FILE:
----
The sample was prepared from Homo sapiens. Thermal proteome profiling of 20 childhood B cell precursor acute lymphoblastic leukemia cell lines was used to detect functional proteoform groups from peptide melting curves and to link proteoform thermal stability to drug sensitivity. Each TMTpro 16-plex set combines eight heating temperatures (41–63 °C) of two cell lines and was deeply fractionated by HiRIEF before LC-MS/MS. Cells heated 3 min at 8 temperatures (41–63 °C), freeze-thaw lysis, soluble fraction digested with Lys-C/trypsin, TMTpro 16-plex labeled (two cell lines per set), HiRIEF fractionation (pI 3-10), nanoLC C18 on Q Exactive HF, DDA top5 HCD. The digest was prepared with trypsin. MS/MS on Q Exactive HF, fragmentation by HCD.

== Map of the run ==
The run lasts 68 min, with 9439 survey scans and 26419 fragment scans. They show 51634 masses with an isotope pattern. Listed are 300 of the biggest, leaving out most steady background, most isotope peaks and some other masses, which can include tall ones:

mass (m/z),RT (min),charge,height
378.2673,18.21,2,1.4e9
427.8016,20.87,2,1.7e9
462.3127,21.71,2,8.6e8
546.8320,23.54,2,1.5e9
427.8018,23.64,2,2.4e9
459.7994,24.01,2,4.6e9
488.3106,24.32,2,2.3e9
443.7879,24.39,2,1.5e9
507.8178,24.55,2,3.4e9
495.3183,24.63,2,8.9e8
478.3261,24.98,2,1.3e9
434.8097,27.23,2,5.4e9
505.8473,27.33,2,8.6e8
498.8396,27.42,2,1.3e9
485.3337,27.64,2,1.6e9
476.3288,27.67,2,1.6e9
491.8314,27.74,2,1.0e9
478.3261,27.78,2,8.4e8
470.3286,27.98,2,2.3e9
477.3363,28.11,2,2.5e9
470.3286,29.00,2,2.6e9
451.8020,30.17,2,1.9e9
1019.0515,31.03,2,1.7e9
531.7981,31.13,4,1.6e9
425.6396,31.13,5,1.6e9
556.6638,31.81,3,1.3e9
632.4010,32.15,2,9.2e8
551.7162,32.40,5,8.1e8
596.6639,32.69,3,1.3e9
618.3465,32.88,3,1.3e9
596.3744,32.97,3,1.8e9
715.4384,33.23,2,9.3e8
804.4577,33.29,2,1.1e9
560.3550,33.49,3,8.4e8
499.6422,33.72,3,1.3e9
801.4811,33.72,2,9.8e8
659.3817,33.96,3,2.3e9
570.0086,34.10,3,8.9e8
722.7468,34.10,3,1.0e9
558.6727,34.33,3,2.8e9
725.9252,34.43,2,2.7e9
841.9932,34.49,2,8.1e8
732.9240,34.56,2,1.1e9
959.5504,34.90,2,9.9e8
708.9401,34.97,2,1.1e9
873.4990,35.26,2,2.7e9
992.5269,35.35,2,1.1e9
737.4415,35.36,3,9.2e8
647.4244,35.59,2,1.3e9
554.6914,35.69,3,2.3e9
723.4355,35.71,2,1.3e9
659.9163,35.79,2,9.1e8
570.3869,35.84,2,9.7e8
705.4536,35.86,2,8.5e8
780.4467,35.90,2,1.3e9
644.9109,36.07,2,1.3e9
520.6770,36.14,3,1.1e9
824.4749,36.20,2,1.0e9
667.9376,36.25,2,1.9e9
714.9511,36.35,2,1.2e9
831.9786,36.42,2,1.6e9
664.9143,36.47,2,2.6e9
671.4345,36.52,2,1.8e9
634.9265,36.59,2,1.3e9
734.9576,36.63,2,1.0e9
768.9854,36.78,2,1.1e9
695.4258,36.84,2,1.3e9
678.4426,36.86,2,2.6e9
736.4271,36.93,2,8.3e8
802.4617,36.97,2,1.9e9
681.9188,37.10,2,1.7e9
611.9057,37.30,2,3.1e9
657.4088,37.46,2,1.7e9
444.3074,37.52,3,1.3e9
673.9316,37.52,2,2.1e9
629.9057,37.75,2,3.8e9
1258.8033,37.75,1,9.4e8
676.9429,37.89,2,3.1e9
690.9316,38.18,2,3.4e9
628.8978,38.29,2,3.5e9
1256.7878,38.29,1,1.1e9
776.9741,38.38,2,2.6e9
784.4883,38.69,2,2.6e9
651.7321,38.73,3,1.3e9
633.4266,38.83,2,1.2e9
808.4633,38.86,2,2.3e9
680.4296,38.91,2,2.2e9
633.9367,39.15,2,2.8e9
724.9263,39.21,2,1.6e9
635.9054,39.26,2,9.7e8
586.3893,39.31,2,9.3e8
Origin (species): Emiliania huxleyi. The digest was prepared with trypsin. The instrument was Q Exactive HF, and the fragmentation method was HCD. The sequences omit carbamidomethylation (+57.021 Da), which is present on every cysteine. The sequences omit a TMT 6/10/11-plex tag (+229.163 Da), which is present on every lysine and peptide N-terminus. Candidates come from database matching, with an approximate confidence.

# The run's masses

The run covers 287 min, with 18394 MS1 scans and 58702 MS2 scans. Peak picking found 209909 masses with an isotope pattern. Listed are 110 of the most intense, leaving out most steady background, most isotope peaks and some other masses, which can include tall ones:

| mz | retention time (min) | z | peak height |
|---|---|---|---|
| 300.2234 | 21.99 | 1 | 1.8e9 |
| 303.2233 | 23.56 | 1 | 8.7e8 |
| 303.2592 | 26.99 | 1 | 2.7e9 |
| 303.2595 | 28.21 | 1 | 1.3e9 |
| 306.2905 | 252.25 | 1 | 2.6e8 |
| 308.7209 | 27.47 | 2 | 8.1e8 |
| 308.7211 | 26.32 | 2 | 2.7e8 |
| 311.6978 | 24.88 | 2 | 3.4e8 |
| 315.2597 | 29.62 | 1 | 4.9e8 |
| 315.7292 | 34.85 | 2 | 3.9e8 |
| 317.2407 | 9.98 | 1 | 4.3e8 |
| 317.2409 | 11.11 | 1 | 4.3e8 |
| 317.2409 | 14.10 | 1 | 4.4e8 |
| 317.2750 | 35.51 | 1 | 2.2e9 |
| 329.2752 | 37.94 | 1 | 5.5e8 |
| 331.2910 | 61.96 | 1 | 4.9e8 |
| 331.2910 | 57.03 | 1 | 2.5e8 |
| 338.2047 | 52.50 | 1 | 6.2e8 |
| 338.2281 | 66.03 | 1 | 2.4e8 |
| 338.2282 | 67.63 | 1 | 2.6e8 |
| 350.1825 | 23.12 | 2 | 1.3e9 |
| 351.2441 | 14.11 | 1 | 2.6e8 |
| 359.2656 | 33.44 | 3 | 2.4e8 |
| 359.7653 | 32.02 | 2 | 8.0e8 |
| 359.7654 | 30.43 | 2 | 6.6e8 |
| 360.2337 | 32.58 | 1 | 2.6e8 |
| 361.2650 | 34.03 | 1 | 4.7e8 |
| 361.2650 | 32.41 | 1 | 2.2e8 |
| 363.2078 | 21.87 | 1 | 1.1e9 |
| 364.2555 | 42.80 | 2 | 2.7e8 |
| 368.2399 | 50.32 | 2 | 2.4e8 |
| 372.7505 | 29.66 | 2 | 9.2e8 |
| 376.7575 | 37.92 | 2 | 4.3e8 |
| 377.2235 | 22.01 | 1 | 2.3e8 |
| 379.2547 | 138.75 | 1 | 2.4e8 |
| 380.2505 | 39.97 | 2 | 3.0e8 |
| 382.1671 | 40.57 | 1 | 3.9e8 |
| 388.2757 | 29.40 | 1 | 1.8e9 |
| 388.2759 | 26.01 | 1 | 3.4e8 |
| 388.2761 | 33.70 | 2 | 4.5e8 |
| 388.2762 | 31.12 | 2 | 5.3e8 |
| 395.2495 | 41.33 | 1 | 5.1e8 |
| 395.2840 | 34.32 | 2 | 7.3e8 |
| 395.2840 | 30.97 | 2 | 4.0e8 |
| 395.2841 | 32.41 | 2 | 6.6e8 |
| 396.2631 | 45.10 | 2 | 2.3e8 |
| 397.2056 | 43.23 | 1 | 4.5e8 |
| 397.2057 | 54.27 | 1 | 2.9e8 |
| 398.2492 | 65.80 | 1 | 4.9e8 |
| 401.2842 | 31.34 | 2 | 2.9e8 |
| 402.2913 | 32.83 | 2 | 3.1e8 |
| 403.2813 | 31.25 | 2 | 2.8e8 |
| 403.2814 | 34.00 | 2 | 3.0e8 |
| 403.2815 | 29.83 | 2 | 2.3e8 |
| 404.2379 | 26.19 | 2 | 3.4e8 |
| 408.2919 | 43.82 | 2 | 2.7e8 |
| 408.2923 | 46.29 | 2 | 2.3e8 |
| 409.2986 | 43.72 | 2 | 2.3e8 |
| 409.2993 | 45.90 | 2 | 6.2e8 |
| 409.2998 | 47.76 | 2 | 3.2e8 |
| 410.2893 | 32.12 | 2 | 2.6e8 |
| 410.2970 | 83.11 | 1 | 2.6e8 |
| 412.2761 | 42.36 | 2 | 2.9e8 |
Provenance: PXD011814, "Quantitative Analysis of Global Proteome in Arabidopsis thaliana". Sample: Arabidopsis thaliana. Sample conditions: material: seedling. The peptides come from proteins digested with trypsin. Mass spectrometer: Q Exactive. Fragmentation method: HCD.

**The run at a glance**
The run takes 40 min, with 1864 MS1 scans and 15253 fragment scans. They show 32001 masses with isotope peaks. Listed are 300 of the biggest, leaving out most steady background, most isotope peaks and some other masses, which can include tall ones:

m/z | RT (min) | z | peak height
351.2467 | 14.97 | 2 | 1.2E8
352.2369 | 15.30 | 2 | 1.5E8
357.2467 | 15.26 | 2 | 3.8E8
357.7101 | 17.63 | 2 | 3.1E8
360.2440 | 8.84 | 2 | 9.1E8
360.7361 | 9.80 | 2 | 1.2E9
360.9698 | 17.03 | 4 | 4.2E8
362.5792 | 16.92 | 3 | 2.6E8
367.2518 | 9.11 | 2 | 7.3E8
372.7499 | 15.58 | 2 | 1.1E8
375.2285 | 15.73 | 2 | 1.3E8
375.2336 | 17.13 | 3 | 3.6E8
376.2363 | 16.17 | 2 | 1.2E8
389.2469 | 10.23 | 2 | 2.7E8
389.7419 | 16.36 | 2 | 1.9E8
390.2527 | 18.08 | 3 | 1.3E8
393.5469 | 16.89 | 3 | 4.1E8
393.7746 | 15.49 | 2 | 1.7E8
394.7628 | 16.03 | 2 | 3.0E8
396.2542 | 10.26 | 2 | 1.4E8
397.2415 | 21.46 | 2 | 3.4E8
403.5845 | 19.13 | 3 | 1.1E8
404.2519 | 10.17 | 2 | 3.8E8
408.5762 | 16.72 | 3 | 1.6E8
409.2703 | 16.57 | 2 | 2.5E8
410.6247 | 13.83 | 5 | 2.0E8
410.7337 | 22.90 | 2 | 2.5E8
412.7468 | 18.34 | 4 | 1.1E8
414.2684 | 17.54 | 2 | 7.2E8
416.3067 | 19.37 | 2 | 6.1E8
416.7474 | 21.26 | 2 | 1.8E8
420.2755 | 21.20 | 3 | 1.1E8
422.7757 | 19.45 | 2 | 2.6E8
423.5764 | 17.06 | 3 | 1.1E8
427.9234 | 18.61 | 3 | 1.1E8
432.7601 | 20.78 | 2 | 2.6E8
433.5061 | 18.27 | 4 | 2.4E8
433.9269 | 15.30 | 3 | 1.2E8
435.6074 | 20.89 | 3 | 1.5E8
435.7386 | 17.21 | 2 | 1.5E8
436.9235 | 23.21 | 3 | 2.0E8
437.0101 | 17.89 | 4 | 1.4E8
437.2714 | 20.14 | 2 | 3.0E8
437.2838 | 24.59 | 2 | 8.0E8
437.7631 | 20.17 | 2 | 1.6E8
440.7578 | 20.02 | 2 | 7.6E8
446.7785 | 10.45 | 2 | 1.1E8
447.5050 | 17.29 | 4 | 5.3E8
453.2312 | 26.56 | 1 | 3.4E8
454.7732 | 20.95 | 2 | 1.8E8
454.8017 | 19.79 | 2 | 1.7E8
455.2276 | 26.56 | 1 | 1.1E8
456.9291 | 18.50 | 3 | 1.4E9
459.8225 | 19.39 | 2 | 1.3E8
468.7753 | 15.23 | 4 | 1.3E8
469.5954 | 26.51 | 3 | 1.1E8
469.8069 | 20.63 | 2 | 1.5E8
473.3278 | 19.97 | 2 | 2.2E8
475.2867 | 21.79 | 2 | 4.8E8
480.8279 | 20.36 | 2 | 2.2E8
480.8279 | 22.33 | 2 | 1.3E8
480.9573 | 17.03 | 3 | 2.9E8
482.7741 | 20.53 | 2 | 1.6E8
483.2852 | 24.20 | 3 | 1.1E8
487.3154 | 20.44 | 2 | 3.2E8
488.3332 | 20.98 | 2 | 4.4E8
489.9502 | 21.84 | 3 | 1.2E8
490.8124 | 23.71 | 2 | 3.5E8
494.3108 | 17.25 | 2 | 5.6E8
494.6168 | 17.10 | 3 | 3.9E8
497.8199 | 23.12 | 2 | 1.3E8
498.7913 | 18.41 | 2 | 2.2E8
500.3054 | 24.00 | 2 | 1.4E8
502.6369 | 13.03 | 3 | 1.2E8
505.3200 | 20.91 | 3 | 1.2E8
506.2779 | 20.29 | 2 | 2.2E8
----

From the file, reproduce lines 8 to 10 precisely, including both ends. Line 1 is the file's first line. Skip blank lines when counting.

546.8320,23.54,2,1.5e9
427.8018,23.64,2,2.4e9
459.7994,24.01,2,4.6e9